The practice of librarianship has focused on access for patrons with disabilities as needs and technologies evolve. The adoption of the internet in libraries led to discourse about accessible library websites, online resources, digital libraries, and assistive technologies as well as accessibility as part of broader discussions about library services.

Libraries were often the first social or government institutions in many communities across the nation to recognize the humanity of people with disabilities and provide services to promote their rights and equality.

Today, libraries still stand as the most inclusive institution in society. A meta-analysis of all studies of web accessibility showed that the highest average levels of accessibility of websites was found in libraries, according to Disability and the Internet: Confronting a Digital Divide, a 2012 book that one of us (Jaeger) wrote about the state of accessibility for people with disabilities. The web presences of primary and secondary schools, colleges and universities, government agencies, nonprofits, and corporations were all significantly less accessible on average than the presences of libraries. While libraries still can, and should, do more to make their web presences more inclusive, they have done better than any other major type of social institution.

In this age of the internet, libraries continue to lead and innovate in working with persons with disabilities. Public libraries are building accessible makerspaces for people with disabilities; academic libraries are developing inclusive online resources; special libraries are continuing to find new online venues to distribute materials in alternate formats; and professional organizations are building new means of advocating for people with disabilities, like the Association of Research Libraries’ Accessibility Working Group.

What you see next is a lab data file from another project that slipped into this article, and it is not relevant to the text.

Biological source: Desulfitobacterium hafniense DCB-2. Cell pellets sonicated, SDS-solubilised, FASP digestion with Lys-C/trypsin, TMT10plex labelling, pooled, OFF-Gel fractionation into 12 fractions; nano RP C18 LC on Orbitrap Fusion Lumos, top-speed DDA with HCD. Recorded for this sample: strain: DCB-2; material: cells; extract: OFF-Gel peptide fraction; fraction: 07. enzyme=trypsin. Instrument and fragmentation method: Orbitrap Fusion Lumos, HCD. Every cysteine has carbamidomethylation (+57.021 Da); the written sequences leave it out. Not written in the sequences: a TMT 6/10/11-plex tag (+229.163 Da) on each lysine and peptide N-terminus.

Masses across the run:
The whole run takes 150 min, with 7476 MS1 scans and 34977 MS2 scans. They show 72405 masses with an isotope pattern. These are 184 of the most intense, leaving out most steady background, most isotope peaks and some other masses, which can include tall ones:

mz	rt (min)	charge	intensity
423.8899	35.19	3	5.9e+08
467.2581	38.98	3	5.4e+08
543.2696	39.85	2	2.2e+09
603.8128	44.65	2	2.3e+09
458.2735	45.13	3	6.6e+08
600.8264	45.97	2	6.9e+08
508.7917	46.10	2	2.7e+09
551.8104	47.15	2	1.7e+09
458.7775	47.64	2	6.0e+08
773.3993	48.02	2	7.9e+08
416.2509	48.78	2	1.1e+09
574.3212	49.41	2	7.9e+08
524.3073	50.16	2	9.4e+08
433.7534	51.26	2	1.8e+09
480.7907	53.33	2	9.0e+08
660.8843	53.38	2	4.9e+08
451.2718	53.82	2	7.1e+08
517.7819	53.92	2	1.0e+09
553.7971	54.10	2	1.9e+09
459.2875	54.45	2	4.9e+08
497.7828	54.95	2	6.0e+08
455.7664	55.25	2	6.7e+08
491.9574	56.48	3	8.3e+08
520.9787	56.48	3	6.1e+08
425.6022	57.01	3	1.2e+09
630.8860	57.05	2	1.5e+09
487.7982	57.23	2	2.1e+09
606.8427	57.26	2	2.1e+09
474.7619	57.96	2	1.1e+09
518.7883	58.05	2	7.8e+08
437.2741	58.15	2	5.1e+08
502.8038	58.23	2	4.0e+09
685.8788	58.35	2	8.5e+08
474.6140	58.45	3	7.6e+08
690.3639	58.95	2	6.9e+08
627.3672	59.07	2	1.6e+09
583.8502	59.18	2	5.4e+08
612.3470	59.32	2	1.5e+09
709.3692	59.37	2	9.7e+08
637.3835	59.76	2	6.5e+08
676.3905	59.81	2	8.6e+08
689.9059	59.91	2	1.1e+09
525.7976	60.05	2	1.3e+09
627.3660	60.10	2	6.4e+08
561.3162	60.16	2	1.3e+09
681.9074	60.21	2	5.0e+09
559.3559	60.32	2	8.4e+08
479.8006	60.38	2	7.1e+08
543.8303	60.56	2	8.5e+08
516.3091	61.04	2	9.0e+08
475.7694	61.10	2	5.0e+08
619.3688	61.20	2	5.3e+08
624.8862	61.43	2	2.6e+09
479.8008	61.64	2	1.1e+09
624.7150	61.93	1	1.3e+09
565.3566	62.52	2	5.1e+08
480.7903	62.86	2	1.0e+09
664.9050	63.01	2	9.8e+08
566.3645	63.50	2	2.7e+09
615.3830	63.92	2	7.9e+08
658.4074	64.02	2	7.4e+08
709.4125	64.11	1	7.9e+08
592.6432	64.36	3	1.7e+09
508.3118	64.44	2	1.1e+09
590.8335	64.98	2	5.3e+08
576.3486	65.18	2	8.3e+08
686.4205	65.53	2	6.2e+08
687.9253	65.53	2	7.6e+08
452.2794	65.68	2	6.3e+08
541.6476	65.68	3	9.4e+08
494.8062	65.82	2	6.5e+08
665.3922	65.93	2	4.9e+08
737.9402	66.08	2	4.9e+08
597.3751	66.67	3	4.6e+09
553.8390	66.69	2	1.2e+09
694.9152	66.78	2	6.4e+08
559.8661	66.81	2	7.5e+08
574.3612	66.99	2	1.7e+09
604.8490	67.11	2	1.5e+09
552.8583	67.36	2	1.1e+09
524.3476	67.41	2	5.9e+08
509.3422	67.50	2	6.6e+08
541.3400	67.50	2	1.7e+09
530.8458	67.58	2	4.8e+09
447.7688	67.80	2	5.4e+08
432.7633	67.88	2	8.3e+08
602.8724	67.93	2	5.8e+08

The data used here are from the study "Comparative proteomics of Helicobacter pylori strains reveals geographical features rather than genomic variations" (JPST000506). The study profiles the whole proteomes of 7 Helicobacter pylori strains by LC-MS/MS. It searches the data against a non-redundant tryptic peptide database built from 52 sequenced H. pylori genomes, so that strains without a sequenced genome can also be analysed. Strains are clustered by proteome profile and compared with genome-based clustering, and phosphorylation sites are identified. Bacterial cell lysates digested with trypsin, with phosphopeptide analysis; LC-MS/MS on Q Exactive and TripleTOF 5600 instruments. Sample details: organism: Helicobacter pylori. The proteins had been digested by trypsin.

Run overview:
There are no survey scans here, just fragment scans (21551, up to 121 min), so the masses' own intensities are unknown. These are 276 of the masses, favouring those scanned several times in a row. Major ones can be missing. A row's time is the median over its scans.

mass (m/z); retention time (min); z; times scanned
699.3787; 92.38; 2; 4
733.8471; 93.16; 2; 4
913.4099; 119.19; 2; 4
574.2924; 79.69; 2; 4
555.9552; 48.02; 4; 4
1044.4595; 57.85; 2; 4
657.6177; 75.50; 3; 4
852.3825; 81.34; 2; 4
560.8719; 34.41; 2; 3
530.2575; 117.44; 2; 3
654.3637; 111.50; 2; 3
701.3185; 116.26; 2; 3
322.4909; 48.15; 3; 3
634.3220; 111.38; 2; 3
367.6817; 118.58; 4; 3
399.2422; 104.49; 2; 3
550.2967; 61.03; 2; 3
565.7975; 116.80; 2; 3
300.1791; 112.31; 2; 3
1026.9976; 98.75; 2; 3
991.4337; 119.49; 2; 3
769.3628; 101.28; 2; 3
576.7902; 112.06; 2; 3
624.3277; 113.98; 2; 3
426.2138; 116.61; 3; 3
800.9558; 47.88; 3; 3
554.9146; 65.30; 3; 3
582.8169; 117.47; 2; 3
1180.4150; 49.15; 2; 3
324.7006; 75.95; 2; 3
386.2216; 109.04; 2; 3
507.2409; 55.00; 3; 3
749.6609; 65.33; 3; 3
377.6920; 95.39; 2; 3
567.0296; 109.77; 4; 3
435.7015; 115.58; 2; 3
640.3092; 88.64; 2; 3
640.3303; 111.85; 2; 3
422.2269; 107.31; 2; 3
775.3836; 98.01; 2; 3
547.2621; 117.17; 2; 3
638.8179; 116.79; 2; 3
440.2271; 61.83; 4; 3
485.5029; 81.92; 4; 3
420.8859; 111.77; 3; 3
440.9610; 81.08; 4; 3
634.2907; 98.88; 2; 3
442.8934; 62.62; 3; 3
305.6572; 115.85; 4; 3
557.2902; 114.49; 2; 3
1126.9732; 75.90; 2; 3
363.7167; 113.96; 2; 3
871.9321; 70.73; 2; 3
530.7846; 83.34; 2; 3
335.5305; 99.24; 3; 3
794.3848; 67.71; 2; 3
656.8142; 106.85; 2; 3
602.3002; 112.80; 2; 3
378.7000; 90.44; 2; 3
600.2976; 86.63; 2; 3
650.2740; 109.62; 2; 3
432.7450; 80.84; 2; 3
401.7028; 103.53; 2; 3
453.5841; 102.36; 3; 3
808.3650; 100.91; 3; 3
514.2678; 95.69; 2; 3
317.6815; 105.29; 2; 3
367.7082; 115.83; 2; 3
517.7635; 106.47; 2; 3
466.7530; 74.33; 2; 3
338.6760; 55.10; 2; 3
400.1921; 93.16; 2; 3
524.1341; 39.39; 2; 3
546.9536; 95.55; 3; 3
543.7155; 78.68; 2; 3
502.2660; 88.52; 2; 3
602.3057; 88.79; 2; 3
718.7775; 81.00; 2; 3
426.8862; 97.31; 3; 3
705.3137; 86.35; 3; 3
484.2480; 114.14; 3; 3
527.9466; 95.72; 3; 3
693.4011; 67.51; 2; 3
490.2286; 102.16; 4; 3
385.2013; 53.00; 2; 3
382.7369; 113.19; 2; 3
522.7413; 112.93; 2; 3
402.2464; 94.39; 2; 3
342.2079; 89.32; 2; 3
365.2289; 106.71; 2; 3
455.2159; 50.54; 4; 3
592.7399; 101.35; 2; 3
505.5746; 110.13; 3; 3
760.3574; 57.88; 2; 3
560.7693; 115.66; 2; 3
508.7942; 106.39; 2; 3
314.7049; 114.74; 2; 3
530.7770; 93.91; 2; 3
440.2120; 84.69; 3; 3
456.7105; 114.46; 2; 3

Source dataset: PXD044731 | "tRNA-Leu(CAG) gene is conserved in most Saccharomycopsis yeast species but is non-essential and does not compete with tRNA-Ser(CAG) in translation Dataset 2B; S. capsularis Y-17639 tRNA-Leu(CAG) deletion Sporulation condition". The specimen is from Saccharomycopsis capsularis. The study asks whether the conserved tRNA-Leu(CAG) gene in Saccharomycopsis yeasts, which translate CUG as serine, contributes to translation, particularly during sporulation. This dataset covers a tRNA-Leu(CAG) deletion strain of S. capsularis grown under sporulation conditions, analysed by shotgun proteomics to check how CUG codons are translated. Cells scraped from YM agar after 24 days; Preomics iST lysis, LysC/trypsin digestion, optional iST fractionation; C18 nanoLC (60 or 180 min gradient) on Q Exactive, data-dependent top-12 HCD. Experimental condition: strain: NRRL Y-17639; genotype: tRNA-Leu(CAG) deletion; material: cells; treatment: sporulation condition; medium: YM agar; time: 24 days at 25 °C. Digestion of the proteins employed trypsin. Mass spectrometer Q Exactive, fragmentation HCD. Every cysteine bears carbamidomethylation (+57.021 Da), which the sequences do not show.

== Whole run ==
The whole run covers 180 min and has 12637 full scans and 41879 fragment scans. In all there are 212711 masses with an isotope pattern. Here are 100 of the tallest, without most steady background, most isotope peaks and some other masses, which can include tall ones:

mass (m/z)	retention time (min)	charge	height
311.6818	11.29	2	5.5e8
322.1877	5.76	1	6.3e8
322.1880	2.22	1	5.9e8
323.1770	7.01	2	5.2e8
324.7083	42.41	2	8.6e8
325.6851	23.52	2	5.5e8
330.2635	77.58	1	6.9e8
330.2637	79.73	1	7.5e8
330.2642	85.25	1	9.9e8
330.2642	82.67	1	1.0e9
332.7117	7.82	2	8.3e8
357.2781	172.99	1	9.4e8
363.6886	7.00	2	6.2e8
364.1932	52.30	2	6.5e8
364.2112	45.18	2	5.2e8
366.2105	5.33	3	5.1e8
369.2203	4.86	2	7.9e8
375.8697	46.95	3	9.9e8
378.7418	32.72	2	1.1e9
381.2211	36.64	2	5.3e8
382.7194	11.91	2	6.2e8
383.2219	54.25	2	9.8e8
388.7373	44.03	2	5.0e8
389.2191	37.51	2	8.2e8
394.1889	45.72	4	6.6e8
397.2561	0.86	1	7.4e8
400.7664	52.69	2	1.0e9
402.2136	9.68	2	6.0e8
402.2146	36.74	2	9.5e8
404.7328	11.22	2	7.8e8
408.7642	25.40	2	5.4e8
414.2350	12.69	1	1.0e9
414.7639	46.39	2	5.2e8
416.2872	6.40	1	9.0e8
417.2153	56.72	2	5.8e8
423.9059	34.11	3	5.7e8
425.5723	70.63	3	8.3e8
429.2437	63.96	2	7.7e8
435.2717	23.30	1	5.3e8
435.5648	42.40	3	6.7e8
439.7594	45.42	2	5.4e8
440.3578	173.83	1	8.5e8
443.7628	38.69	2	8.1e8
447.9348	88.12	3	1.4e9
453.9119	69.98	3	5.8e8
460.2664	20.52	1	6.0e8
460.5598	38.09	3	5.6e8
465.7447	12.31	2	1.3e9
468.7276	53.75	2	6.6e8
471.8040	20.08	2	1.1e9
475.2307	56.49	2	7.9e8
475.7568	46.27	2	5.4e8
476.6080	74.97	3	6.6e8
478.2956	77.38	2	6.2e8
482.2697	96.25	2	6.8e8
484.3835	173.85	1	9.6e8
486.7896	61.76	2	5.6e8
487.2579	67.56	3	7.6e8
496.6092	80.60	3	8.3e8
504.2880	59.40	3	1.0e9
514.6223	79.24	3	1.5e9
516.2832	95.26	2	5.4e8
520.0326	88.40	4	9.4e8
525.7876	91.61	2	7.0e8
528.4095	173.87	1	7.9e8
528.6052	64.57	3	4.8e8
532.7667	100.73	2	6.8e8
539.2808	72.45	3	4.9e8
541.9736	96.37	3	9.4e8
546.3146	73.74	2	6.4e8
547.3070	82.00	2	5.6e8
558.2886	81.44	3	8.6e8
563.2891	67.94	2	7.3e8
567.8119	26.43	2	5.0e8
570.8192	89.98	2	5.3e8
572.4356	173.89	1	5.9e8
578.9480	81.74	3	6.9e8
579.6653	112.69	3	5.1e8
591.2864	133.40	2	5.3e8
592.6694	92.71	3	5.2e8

In their goals of continually providing equitable services to people with disabilities, libraries certainly face challenges. Much electronic content is now leased or purchased rather than collected, so libraries have to learn ways to ensure that contracts for database subscriptions and other resources are for products that are accessible. Further, libraries need to consider the implications of their hardware and device choices on persons with disabilities. Libraries must also juggle goals for accessibility with the needs of other socially marginalized populations as fewer institutions have the commitment or capacity to serve their communities and libraries—particularly public and school libraries—and take on more and more social service roles. And, of course, funding always looms as a consideration for all types of libraries as they face an unlimited number of needs with very limited resources.

In spite of current challenges, the library will continue to be a champion for the inclusion of people with disabilities. As we consider the 25th anniversary of the federal government’s commitment to the equality of people with disabilities, the much longer commitment of libraries to the equality of people with disabilities is an accomplishment to embrace, to proclaim, and to serve as a reminder of the true power of the library.


Teneka Williams

Inclusivity in Any Library

How we can improve accessibility